The Deodoro Accommodation Village (DAV) is an apartment complex within the Rio military compound. It has, I guess, 12 tall apartment buildings, each with three bedroom flats. The lady at the reception desk worked smoothly and within 10 minutes from checking-in, I stood in my starch-white room in a totally uncosy flat. Two more rooms were taken but I had no clue by whom. I just dropped my bags and went back downstairs, where I saw Dutch colleagues Remco Veurink, Arnd Bronkhorst and Peter van Pinxteren catching dinner in the restaurant tent. We had a quick chat. By that time I must have been up for 22 hours, but the day wasn't finished. I decided to get all the official stuff done straight away and needed to head to the Main Press Centre (MPC) where all photographers have to pick up their mandatory photo vests to be allowed to photograph at an Olympic venue.
So even though zombie mode was setting in, I hopped on the bus and went to the MPC. A special motorway called the "Transolympic" was made for the 2016 Games, connecting the Deodoro venues with Barra, where the MPC is located as well as the aquatic centre and Olympic village. During the entire drive on the transolympic there was not a single car in our lane, so we cruised at a comfortable speed. The MPC is a central hub for the 25,000 media people working at the Olympic. It is open 24/7 during the Games and it is like a bee hive. I had my vest in two minutes, went back outside and grabbed a quick salad in the restaurant which I ate outside at a picnic table. The temperature in Rio is just perfect: 25 ° C, a nice breeze, not humid.. Just lovely. I went back to the bus that brought me to DAV, I worked a bit on the computer before desperately needing some sleep. I was awake for 25 hours by then.
Three hours later, I wake up, totally overheated and with a mosquito interrupting my sleep. Zika or not, I started a skeeter-hunt. The entire bedroom is white so you would think you would actually see the critter, but I did not. I ended up putting the air conditioning on, but that was as loud as a bus crossing the Andes. Still I preferred the not-so-cool breeze to the sound of a mosquito.
I woke up early on Tuesday morning and worked on the computer. I wanted to get all the necessary computer tasks done before making my way to the equestrian venue. It was the eventing finals with show jumping today so I had all the time in the world to explore the venue, see where the press centre is, where the photographers can stand, and hopefully shoot some dressage riders in training.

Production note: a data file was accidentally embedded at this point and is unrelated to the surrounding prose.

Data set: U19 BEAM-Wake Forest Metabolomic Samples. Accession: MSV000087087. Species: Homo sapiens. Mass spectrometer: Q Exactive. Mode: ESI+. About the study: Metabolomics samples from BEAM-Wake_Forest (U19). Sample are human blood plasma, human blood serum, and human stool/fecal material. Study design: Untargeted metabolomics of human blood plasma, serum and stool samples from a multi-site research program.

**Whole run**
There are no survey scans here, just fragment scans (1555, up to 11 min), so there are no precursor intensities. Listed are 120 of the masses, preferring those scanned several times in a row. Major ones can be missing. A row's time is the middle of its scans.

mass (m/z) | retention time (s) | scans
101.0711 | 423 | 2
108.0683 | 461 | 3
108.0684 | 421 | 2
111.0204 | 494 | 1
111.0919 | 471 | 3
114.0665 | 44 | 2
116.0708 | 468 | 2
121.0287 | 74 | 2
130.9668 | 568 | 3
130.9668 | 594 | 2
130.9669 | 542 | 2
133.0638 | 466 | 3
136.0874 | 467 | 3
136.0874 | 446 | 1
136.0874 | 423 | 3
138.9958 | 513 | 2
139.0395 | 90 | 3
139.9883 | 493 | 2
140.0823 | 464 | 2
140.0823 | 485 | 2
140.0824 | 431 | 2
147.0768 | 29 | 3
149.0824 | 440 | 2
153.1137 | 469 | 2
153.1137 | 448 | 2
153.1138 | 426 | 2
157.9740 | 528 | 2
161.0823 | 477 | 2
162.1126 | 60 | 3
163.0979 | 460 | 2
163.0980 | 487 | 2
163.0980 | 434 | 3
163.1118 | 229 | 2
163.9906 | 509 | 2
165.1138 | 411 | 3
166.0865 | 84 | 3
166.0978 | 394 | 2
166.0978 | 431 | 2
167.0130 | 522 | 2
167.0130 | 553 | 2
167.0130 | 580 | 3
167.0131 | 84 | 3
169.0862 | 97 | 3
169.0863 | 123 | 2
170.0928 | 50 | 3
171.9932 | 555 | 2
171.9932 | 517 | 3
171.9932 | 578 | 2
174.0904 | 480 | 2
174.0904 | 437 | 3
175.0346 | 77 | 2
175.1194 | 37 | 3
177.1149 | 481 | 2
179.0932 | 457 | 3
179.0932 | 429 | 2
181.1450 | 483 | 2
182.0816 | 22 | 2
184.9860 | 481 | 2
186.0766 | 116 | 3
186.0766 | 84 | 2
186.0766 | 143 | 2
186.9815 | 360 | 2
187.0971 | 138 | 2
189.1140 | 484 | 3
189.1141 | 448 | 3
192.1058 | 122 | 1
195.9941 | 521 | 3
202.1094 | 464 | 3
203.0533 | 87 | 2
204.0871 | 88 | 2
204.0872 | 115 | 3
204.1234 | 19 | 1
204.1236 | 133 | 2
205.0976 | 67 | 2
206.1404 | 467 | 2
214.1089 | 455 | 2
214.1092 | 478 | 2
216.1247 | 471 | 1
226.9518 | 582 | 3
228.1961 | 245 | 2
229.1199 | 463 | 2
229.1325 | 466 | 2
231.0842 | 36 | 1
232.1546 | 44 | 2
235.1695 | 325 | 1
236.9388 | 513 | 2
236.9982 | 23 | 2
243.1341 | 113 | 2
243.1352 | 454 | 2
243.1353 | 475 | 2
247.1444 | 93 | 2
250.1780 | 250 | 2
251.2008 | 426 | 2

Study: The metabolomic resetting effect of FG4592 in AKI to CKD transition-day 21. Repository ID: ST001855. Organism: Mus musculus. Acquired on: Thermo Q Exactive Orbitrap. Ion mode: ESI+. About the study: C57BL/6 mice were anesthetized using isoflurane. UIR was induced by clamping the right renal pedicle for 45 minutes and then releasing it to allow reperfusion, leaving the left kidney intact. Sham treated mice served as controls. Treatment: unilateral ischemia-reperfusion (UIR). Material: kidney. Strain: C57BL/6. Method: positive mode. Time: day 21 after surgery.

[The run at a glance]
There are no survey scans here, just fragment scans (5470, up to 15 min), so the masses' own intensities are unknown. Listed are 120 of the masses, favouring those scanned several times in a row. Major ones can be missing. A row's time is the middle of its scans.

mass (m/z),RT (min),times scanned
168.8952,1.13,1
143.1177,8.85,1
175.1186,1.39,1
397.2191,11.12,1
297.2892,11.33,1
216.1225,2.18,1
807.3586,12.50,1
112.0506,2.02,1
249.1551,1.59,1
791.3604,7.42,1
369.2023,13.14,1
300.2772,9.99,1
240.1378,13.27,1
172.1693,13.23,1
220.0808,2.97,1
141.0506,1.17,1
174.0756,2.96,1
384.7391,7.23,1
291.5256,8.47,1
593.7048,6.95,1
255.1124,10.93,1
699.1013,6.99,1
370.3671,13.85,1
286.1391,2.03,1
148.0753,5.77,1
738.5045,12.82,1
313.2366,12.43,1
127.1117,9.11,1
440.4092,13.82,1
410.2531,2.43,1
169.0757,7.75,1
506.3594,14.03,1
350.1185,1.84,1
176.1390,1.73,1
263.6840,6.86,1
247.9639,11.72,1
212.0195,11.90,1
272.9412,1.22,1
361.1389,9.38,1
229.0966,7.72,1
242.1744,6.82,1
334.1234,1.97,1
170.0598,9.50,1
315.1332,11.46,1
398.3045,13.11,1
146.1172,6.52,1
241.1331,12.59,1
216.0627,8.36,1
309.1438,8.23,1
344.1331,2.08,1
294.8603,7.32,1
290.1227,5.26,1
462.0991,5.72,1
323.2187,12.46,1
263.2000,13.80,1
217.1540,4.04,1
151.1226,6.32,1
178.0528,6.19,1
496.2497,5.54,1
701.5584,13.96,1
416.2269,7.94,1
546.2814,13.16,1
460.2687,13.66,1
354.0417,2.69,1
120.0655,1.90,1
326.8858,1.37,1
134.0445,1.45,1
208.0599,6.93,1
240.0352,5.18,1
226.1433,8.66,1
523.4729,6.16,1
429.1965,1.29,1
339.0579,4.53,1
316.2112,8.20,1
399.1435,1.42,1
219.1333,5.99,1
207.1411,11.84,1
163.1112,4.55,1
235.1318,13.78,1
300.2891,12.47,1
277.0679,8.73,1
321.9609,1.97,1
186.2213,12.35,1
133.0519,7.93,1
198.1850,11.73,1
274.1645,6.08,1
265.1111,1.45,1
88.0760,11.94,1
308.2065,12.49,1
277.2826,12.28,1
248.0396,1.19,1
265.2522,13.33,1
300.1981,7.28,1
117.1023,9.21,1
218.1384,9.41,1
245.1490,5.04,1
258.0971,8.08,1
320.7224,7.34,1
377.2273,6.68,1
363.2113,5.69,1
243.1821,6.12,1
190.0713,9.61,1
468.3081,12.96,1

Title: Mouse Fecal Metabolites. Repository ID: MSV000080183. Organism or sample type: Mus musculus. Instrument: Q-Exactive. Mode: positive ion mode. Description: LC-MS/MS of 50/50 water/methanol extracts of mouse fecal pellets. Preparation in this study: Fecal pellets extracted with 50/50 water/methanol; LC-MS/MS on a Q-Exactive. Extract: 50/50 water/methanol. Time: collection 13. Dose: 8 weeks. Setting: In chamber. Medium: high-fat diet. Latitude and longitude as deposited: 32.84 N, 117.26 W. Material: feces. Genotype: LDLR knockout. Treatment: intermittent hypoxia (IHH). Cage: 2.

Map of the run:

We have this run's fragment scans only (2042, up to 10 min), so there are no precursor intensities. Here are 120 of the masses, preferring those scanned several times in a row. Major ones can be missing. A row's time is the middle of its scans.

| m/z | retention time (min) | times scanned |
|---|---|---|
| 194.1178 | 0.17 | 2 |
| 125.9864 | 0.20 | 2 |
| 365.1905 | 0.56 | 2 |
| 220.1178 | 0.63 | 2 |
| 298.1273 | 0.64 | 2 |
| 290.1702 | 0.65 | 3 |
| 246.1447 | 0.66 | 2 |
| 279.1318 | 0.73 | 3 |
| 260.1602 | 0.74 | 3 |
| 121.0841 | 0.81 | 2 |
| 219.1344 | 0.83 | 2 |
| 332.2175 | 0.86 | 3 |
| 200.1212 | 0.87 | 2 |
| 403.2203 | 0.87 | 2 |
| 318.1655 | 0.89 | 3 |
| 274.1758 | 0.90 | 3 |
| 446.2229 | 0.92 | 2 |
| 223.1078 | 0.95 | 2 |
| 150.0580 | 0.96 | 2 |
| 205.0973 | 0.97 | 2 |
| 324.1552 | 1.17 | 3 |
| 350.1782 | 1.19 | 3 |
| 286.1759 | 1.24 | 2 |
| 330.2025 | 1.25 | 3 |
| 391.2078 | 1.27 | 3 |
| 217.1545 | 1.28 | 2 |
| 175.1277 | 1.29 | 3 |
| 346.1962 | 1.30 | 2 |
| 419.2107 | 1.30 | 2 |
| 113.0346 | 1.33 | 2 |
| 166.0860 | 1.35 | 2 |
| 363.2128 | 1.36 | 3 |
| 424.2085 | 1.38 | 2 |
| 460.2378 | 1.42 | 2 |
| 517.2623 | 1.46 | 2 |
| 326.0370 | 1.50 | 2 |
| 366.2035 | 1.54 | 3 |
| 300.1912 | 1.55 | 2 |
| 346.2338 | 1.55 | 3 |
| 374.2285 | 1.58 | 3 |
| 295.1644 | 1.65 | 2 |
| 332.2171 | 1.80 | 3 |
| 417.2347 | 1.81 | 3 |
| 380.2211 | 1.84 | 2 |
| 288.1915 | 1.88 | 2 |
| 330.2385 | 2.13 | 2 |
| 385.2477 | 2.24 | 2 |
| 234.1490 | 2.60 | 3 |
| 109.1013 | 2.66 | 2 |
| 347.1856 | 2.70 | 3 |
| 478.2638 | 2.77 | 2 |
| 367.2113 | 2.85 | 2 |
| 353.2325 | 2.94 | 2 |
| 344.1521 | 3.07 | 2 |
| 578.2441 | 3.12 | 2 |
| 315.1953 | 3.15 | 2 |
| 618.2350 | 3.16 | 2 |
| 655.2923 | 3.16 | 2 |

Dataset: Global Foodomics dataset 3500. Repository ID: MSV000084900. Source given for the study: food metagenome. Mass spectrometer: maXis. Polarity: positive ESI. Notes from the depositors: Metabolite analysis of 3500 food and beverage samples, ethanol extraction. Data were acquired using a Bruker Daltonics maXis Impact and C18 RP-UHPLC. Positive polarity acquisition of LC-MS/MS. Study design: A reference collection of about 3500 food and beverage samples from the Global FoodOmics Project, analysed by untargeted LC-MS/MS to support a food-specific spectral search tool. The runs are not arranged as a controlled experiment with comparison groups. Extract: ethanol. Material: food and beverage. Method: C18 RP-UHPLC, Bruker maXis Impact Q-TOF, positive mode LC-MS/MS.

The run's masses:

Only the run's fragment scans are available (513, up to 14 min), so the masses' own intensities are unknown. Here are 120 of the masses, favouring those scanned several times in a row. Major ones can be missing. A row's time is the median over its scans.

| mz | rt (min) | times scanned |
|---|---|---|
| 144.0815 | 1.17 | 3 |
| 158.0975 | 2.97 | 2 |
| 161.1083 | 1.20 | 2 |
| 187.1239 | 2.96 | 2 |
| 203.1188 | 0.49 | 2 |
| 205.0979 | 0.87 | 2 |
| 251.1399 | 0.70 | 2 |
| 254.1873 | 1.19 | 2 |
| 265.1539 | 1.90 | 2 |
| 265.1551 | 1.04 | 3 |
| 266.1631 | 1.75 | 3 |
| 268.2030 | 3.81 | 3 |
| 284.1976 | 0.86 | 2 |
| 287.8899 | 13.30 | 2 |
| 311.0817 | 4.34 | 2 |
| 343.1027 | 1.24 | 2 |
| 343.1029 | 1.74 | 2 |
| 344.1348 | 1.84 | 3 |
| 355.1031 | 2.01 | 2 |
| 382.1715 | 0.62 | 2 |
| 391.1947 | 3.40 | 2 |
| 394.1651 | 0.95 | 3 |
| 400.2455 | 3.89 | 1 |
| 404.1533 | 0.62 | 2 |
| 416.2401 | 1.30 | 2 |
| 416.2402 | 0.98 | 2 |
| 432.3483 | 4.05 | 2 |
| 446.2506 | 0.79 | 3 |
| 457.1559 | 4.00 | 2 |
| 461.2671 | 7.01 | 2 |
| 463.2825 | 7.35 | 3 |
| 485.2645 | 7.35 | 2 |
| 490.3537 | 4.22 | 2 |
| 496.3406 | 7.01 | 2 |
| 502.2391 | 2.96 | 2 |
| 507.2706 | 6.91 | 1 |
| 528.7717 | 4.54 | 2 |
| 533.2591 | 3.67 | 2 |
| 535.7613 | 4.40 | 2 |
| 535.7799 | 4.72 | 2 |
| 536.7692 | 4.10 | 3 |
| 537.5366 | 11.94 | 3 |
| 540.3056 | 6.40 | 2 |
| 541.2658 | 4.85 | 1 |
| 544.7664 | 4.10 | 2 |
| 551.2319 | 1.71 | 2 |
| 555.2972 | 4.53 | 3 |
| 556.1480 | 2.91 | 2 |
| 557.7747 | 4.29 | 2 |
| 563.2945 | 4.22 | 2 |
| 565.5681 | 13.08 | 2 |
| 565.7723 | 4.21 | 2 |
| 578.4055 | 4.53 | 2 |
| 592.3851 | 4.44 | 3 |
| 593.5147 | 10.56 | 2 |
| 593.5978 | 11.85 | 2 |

My plan worked beautifully. The drive to the Equestrian Venue took 15 minutes within the military compound. Huge buildings guarded by soldiers - many of them look like (African) child soldiers; they certainly are not 18 -- were lined up on the round which provided safe passage from DAV to the show grounds. Military schools for the infantry, pilots, engineers, and police can be seen on the main road which leads to the hockey venue and equestrian stadium. It did give a safe feeling, even though we are warned to keep our camera equipment glued to our bodies.
At the show grounds, I checked out the press centre and the stadium. It's immense and so impressive. The Championship feeling is certainly there and the view from up top is breath taking with the mountains in the background. Well done Rio !! I prefer this show venue much more to London 2012 in Greenwich. The voluteers are equally as friendly but just so much more relaxed and we have much more freedom here to move about without being forced to walk the line. I sat by the warm up ring the entire afternoon before finishing the day shooting the eventing prize giving ceremony. I love my shots of Michael Jung and Sam who won individual eventing gold.
Tomorrow is the first group of Grand Prix riders. Down to business!
-- by Astrid Appels
Eurodressage Coverage of the 2016 Olympic Games